My mother always told me that no matter how much you dislike a person, when you meet them face to face you will find characteristics about them that you like. Jerry Falwell was a perfect example of that.I read "Listen, America," Falwell's most influental book, back in college, and he made a lot of sense to me at the time. And while he was on the wrong side of a lot of battles, he was also on the right side of quite a few. But I think he was sincere, and I truly think his heart was in the right place. Falwell fought a good fight.
I hated everything he stood for, but after meeting him in person, years after the trial, Jerry Falwell and I became good friends. He would visit me in California and we would debate together on college campuses. I always appreciated his sincerity even though I knew what he was selling and he knew what I was selling.
-- Larry Flynt
Ultimately, however, I think even he would admit that the fight he fought was lost. There is no other way to objectively look at his battlefield as it existed when he began compared to how it looks now that he has left the field. And I think a good part of the explanation for that loss is that the battle was simply fought in the wrong arena. In making the Gospel a legislative manifesto, he tied the Good News of Jesus to a political movement, an act which, as two of his former assistants explained in "Blinded by Might," necessarily compromised and doomed it. One simply cannot compel a change of heart, and hearts, not laws, are ultimately what need to change to keep us from killing one another in word and deed. One does not reclaim America for Christ by playing kingmaker, but by playing peacemaker. Falwell was, in my opinion, too often a kingmaker.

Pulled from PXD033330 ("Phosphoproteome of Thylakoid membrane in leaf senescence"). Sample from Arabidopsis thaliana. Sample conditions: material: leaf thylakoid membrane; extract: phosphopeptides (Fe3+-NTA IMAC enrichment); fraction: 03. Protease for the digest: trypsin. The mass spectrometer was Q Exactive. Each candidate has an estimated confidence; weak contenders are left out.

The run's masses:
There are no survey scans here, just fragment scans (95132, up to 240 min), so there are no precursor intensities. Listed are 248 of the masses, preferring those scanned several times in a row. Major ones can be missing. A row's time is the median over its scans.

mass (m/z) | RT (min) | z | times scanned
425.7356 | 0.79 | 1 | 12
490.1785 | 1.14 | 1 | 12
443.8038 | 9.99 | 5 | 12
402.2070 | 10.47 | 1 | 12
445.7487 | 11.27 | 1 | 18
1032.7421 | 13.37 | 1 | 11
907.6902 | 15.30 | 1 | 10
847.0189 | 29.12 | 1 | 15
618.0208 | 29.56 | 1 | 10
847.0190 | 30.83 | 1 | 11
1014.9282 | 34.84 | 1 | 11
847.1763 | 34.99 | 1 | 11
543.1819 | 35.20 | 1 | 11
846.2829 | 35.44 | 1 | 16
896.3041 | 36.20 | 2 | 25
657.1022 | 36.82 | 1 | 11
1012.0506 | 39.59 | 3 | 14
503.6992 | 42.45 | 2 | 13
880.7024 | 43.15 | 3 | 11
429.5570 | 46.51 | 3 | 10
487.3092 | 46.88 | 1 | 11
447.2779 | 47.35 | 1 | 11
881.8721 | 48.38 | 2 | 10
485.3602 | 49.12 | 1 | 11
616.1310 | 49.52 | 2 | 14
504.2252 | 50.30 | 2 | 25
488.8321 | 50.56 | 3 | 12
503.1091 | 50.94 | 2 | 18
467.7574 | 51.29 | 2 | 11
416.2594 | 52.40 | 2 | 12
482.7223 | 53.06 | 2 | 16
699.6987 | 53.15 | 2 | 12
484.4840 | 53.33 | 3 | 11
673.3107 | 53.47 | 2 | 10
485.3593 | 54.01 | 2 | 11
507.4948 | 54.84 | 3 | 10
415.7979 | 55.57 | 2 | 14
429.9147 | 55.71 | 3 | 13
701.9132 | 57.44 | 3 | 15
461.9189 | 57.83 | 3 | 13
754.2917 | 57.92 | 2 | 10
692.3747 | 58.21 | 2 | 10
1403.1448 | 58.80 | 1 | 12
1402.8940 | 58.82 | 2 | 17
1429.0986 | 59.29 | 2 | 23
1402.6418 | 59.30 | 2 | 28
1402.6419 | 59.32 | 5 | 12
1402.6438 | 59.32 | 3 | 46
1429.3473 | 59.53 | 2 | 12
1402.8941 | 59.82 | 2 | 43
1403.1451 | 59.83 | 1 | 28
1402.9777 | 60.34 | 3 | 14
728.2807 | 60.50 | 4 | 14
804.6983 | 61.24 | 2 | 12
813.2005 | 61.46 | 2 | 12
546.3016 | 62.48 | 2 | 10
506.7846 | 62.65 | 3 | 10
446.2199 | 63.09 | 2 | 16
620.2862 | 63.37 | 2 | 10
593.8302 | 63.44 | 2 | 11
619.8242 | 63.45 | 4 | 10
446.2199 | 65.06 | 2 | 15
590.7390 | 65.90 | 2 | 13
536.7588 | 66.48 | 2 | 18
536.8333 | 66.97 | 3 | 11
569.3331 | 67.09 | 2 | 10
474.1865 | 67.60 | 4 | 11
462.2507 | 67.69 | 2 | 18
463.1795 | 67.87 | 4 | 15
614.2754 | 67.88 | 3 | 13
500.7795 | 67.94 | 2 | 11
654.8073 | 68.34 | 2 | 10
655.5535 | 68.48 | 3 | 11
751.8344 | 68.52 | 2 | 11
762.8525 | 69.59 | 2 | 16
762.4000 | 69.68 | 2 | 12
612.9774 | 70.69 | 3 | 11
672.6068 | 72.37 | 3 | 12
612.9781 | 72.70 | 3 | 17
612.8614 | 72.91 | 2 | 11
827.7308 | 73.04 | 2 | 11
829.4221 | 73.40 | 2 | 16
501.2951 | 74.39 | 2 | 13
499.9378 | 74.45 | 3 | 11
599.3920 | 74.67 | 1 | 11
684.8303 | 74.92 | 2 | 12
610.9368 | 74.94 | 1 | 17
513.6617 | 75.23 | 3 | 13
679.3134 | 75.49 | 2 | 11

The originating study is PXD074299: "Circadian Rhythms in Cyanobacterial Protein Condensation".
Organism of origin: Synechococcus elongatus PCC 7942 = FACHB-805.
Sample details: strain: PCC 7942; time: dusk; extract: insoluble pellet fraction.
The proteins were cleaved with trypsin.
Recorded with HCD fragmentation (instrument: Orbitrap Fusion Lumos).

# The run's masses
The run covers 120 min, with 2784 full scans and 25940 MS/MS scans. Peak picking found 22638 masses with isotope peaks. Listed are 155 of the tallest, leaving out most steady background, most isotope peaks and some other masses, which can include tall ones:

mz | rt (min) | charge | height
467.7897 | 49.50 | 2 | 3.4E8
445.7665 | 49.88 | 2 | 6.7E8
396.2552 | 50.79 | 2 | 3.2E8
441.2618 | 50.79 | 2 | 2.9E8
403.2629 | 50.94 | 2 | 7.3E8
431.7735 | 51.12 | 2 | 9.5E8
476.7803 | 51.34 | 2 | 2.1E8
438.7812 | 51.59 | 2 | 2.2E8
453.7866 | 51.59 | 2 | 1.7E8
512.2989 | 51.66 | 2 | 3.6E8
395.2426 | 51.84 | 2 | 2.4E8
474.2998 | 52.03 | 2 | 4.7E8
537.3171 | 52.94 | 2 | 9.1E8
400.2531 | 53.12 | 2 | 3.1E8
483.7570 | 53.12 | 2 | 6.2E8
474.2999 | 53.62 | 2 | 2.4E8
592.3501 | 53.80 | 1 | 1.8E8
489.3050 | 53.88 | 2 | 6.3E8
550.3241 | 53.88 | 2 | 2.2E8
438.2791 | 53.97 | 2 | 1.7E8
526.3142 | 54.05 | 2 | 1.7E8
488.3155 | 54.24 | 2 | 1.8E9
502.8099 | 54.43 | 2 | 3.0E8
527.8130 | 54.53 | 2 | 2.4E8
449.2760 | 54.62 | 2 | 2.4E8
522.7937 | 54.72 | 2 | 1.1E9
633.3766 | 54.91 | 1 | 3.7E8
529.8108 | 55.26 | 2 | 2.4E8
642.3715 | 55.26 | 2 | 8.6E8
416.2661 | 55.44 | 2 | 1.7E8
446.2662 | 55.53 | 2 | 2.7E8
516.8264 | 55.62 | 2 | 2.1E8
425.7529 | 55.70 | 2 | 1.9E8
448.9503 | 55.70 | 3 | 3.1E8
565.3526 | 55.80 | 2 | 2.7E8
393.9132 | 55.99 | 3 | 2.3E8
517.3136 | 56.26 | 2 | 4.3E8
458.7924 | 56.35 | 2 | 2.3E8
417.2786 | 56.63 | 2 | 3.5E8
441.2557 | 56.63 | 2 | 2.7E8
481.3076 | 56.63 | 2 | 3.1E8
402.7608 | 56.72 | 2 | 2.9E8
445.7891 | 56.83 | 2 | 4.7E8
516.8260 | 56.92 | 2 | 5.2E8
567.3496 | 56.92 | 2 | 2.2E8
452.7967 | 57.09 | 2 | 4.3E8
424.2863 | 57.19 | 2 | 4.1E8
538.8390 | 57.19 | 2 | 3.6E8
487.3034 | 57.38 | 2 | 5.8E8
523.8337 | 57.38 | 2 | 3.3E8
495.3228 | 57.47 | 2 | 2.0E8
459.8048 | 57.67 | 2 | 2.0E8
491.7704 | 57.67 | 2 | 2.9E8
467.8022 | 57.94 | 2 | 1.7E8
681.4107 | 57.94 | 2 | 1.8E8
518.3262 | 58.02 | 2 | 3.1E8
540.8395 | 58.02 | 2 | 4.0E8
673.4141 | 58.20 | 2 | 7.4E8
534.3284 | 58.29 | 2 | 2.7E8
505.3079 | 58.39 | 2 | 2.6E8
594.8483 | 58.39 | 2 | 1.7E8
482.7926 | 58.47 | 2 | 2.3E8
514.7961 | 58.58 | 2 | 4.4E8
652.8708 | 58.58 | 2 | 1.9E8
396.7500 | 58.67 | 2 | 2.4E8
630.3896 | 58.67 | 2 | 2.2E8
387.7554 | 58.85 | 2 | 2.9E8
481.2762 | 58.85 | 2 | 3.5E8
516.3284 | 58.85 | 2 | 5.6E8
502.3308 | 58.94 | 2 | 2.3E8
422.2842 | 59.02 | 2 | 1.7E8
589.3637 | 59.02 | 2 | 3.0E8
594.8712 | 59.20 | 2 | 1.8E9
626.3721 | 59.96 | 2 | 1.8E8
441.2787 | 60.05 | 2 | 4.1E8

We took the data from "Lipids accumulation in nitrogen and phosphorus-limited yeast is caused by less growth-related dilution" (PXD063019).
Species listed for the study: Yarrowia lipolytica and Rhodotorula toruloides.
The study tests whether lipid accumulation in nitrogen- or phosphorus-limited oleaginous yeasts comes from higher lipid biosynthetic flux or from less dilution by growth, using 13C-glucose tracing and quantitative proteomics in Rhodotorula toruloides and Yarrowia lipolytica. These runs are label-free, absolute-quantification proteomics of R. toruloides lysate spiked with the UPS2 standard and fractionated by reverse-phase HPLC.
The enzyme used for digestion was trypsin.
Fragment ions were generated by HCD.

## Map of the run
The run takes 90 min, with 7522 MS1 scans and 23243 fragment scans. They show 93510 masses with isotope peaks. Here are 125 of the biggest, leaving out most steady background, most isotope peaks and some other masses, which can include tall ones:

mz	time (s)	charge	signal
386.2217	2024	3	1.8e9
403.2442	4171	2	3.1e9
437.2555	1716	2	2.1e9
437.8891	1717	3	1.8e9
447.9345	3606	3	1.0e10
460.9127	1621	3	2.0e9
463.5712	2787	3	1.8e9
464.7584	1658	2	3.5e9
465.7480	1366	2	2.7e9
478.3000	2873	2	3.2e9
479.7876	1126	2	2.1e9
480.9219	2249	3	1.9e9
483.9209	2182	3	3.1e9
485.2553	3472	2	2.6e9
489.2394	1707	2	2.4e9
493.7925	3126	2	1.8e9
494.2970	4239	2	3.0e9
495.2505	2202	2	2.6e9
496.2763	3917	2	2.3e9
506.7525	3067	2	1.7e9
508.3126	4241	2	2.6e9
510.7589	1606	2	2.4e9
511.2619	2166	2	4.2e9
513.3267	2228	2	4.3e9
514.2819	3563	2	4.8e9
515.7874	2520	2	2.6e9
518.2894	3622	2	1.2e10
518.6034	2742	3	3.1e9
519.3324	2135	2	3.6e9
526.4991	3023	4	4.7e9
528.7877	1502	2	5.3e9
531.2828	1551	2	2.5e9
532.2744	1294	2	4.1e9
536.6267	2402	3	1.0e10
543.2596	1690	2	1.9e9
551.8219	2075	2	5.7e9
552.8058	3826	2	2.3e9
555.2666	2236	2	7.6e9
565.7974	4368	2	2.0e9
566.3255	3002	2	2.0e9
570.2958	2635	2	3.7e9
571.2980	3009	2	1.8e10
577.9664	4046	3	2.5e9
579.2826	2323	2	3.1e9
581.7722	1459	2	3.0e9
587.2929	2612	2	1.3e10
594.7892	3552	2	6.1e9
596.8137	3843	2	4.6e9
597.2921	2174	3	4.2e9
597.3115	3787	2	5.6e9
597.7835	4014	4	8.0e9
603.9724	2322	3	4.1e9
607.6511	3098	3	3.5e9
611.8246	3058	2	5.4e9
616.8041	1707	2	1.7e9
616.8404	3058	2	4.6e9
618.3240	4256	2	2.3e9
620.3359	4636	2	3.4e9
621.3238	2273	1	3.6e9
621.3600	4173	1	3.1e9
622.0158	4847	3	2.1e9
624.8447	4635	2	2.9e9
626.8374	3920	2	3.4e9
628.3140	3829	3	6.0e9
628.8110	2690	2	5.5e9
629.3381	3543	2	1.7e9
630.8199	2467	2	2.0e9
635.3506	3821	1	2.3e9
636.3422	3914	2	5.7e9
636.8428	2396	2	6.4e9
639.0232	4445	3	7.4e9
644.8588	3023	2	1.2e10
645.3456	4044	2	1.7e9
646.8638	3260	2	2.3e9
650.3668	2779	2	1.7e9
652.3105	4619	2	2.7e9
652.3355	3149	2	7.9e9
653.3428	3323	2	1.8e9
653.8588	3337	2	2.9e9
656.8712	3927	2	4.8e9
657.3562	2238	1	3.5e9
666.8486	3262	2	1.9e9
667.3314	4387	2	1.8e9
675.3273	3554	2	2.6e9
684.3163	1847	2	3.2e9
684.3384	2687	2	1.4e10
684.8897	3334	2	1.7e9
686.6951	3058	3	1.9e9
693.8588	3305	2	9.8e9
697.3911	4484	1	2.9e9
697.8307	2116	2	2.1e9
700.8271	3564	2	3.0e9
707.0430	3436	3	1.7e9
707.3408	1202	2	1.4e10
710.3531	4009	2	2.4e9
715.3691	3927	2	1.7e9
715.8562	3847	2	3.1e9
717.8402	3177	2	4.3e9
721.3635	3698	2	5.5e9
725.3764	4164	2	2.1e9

That said, there's a lot of celebration going on tonight, and to be honest, it saddens me. But I understand it, I truly do. I hope that I am not as jubilant when Castro dies* though I am fairly certain I will be: I'm human and no better than any other human in that respect. What I see in the hearts of others is in mine as well, so this is not so much a rebuke as a confession.
But I am reminded of a pensive line from Nennius about the mission of Saint Germain in 5th Century England: by his ministry many were saved; but many likewise died unconverted. Many died never overcoming the darkness that they held and sometimes cherished, many lost a last chance to see what the light offered. To celebrate a death is to revel in the fact that someone did not see the truth and will never get another chance. It is the blindest of hatreds, and we are blinded to it because it is so close to justice.
As Gandalf once said of Smeagol's deserved death, "Deserves it! I daresay he does. Many that live deserve death. And some that die deserve life. Can you give it to them? Then do not be too eager to deal out death in judgement." To celebrate a death is to revel in judgment. Fine for the judgmental, I suppose, but unbecoming of those who hated Falwell's monumental judgmentalism.
"For as you forgive men their trespasses, so will your heavenly father forgive you." (Matt 6:14) Forgiveness does not mean pretending the forgiven was something nice when he was cruel, something good when he was evil, something right when he was wrong. It simply means voluntarily giving up our right to get even and our feelings of self-righteousness, and rather to hope that in some small way what is broken might be mended. It is, as CS Lewis said, the most hateful of virtues. Which is why, perhaps, it is the most rare.
Larry Flynt, whose cartoon claiming that Falwell's first sexual experience was in a Virginia outhouse with his own mother resulted in him fighting the man tooth and nail on campuses and in courtrooms for 2 decades, ultimately called Falwell a good friend. And that, I think, offers a better witness to the kind of man Falwell truly was** than an hundred CNN eulogies.
* my life will go on, unchanged, just as these folks' lives will go on. Perhaps we will both need to seek new demons when the ones we name are gone.
** and Flynt still is.